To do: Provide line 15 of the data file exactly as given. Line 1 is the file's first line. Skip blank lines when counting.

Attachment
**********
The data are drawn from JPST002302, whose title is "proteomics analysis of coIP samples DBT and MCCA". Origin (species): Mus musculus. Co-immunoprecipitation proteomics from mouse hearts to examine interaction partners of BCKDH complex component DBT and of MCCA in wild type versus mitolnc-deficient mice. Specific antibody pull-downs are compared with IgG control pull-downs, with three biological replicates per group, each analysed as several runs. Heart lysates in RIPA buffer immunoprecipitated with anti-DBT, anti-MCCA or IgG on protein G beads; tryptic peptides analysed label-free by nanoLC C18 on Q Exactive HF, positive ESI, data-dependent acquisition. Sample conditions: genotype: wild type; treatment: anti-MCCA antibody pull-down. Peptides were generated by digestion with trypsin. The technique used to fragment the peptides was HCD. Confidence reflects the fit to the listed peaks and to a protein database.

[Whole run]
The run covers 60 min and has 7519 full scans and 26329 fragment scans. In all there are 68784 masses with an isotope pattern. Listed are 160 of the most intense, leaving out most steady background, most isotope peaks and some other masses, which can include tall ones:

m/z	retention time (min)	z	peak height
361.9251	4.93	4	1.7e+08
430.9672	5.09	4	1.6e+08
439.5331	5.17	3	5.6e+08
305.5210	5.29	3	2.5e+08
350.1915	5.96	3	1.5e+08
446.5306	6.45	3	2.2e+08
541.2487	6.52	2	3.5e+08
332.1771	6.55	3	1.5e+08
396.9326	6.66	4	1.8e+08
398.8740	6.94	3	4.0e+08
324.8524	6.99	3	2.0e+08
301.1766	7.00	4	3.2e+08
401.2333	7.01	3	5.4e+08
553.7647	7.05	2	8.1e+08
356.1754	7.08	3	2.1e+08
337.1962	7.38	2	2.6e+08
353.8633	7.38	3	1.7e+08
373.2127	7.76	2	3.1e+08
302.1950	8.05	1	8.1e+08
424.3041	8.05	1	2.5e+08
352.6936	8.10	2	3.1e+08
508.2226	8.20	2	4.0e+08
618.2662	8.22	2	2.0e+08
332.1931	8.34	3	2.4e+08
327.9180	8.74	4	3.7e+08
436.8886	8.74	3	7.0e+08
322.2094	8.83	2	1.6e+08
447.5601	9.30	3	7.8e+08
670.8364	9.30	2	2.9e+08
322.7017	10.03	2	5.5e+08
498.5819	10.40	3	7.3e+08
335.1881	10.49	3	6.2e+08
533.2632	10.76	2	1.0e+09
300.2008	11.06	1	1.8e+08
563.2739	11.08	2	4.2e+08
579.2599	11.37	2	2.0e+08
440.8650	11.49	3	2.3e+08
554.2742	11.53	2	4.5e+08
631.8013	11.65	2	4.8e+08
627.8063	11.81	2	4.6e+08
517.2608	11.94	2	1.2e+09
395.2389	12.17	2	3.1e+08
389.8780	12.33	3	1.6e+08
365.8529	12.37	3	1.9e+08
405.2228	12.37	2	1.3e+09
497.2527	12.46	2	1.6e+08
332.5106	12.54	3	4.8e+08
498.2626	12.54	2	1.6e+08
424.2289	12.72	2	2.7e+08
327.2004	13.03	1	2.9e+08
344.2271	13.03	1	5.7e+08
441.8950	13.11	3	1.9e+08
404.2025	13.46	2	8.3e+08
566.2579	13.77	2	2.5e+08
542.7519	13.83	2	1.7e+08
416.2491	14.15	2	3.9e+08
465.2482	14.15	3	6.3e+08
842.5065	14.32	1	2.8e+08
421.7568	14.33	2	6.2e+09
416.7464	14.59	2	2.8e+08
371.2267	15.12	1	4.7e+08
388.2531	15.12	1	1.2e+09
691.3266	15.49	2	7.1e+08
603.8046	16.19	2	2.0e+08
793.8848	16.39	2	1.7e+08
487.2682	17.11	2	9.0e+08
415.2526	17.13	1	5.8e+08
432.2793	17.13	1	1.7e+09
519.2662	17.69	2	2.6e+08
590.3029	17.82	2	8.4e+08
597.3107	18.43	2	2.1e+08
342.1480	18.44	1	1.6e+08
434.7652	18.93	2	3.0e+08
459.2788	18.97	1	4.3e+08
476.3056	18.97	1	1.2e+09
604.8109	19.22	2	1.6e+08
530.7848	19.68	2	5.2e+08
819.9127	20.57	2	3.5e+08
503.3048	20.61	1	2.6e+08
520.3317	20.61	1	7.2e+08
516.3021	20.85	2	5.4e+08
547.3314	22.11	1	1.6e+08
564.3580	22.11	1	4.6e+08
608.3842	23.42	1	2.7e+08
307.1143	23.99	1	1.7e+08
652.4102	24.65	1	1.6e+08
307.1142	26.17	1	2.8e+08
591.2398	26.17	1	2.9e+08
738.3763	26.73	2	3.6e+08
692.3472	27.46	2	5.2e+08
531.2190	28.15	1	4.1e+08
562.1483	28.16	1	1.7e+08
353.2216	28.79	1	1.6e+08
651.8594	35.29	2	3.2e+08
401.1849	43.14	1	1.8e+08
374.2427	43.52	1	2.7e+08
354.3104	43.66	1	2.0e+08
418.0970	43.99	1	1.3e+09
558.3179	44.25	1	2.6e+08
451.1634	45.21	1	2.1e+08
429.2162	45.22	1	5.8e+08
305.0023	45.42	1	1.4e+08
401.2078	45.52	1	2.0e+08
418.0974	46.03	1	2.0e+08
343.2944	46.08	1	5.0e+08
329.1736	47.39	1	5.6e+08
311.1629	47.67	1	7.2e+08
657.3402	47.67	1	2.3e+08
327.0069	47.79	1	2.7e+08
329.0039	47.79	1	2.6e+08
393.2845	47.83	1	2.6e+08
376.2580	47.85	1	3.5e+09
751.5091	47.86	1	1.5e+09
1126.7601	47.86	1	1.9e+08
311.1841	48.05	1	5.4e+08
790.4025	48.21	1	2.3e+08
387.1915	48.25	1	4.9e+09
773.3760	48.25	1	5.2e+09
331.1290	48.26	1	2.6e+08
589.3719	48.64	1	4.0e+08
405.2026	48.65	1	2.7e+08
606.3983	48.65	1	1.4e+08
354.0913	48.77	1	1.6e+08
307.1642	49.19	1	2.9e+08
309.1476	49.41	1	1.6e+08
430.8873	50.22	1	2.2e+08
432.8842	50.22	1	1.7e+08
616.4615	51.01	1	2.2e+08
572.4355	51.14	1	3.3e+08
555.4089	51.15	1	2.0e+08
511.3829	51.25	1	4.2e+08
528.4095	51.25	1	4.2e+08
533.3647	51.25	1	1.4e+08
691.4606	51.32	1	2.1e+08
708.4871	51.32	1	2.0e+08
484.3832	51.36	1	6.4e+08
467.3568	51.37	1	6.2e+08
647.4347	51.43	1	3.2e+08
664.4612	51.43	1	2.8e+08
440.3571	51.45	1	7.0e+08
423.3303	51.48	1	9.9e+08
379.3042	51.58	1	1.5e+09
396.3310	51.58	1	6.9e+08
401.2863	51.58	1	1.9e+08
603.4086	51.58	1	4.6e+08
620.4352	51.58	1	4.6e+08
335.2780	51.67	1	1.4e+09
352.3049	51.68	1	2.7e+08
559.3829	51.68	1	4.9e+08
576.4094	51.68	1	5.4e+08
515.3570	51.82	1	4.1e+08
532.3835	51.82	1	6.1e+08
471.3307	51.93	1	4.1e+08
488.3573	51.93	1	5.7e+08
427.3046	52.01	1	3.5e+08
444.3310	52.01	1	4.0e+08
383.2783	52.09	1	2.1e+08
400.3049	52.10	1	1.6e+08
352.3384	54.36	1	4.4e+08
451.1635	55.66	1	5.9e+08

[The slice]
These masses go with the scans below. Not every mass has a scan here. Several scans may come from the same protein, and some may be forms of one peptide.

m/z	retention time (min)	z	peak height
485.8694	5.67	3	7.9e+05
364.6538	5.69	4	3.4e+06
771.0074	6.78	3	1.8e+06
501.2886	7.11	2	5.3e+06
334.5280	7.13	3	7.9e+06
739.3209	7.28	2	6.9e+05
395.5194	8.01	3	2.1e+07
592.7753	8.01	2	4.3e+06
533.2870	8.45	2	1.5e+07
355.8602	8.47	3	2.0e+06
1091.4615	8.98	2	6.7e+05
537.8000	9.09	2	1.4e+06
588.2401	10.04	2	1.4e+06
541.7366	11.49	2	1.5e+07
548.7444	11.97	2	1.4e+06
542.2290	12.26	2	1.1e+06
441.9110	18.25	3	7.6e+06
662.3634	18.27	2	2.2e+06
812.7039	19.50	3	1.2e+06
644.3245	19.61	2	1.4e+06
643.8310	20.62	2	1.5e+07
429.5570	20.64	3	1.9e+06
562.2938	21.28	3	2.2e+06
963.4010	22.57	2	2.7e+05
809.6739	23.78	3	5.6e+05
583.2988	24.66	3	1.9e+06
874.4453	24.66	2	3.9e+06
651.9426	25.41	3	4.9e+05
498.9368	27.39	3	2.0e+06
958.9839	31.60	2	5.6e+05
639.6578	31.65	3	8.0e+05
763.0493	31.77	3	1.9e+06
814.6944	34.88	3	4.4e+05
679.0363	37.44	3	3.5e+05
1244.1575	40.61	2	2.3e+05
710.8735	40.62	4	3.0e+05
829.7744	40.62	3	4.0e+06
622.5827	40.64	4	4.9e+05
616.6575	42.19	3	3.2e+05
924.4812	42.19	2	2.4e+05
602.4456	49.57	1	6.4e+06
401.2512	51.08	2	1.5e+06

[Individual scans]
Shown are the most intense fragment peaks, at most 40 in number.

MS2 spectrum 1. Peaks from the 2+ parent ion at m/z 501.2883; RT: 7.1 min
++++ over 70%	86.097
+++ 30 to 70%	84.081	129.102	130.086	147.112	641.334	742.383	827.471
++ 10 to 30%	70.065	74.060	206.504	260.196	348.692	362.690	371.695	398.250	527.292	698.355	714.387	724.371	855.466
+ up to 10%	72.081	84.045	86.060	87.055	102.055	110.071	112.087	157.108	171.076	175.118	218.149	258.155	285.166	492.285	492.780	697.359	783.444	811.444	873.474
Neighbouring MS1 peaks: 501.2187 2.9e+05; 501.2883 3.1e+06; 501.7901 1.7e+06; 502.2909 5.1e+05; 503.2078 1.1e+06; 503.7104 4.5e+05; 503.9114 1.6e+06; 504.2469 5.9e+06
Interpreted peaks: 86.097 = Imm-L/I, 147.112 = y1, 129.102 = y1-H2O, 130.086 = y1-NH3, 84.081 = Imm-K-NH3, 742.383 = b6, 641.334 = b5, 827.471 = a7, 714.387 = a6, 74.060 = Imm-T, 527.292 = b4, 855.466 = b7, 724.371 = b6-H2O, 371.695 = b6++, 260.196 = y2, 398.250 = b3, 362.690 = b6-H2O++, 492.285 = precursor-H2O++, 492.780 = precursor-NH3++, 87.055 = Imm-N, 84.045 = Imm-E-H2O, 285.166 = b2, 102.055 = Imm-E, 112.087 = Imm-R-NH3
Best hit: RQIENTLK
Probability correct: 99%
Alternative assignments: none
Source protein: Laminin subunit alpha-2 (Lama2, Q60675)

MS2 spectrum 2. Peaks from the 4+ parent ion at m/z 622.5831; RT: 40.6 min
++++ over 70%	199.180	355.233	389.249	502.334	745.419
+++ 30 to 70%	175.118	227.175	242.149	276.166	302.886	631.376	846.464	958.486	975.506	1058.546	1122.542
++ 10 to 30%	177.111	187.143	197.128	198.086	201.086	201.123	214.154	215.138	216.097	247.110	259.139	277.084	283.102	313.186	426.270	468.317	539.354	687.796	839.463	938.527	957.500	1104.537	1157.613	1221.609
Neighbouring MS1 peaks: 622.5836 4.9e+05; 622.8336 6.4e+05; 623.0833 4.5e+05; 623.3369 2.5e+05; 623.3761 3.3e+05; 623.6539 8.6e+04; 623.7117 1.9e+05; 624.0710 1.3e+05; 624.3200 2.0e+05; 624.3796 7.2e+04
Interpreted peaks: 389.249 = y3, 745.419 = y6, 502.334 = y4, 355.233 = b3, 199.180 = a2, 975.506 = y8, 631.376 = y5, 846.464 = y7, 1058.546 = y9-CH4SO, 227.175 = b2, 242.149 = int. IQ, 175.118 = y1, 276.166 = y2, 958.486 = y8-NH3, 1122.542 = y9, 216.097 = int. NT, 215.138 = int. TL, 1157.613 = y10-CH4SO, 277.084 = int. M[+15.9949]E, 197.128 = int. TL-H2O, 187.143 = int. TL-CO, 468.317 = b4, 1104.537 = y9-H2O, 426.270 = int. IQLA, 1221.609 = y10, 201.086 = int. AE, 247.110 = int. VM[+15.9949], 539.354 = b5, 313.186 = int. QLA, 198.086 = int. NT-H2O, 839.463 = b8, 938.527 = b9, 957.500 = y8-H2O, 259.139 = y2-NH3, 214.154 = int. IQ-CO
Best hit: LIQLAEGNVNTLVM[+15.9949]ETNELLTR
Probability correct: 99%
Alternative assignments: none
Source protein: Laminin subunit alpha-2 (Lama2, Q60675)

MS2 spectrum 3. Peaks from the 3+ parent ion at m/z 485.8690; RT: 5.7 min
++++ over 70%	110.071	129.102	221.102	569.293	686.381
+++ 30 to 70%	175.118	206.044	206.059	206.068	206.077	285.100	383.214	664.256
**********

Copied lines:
324.8524	6.99	3	2.0e+08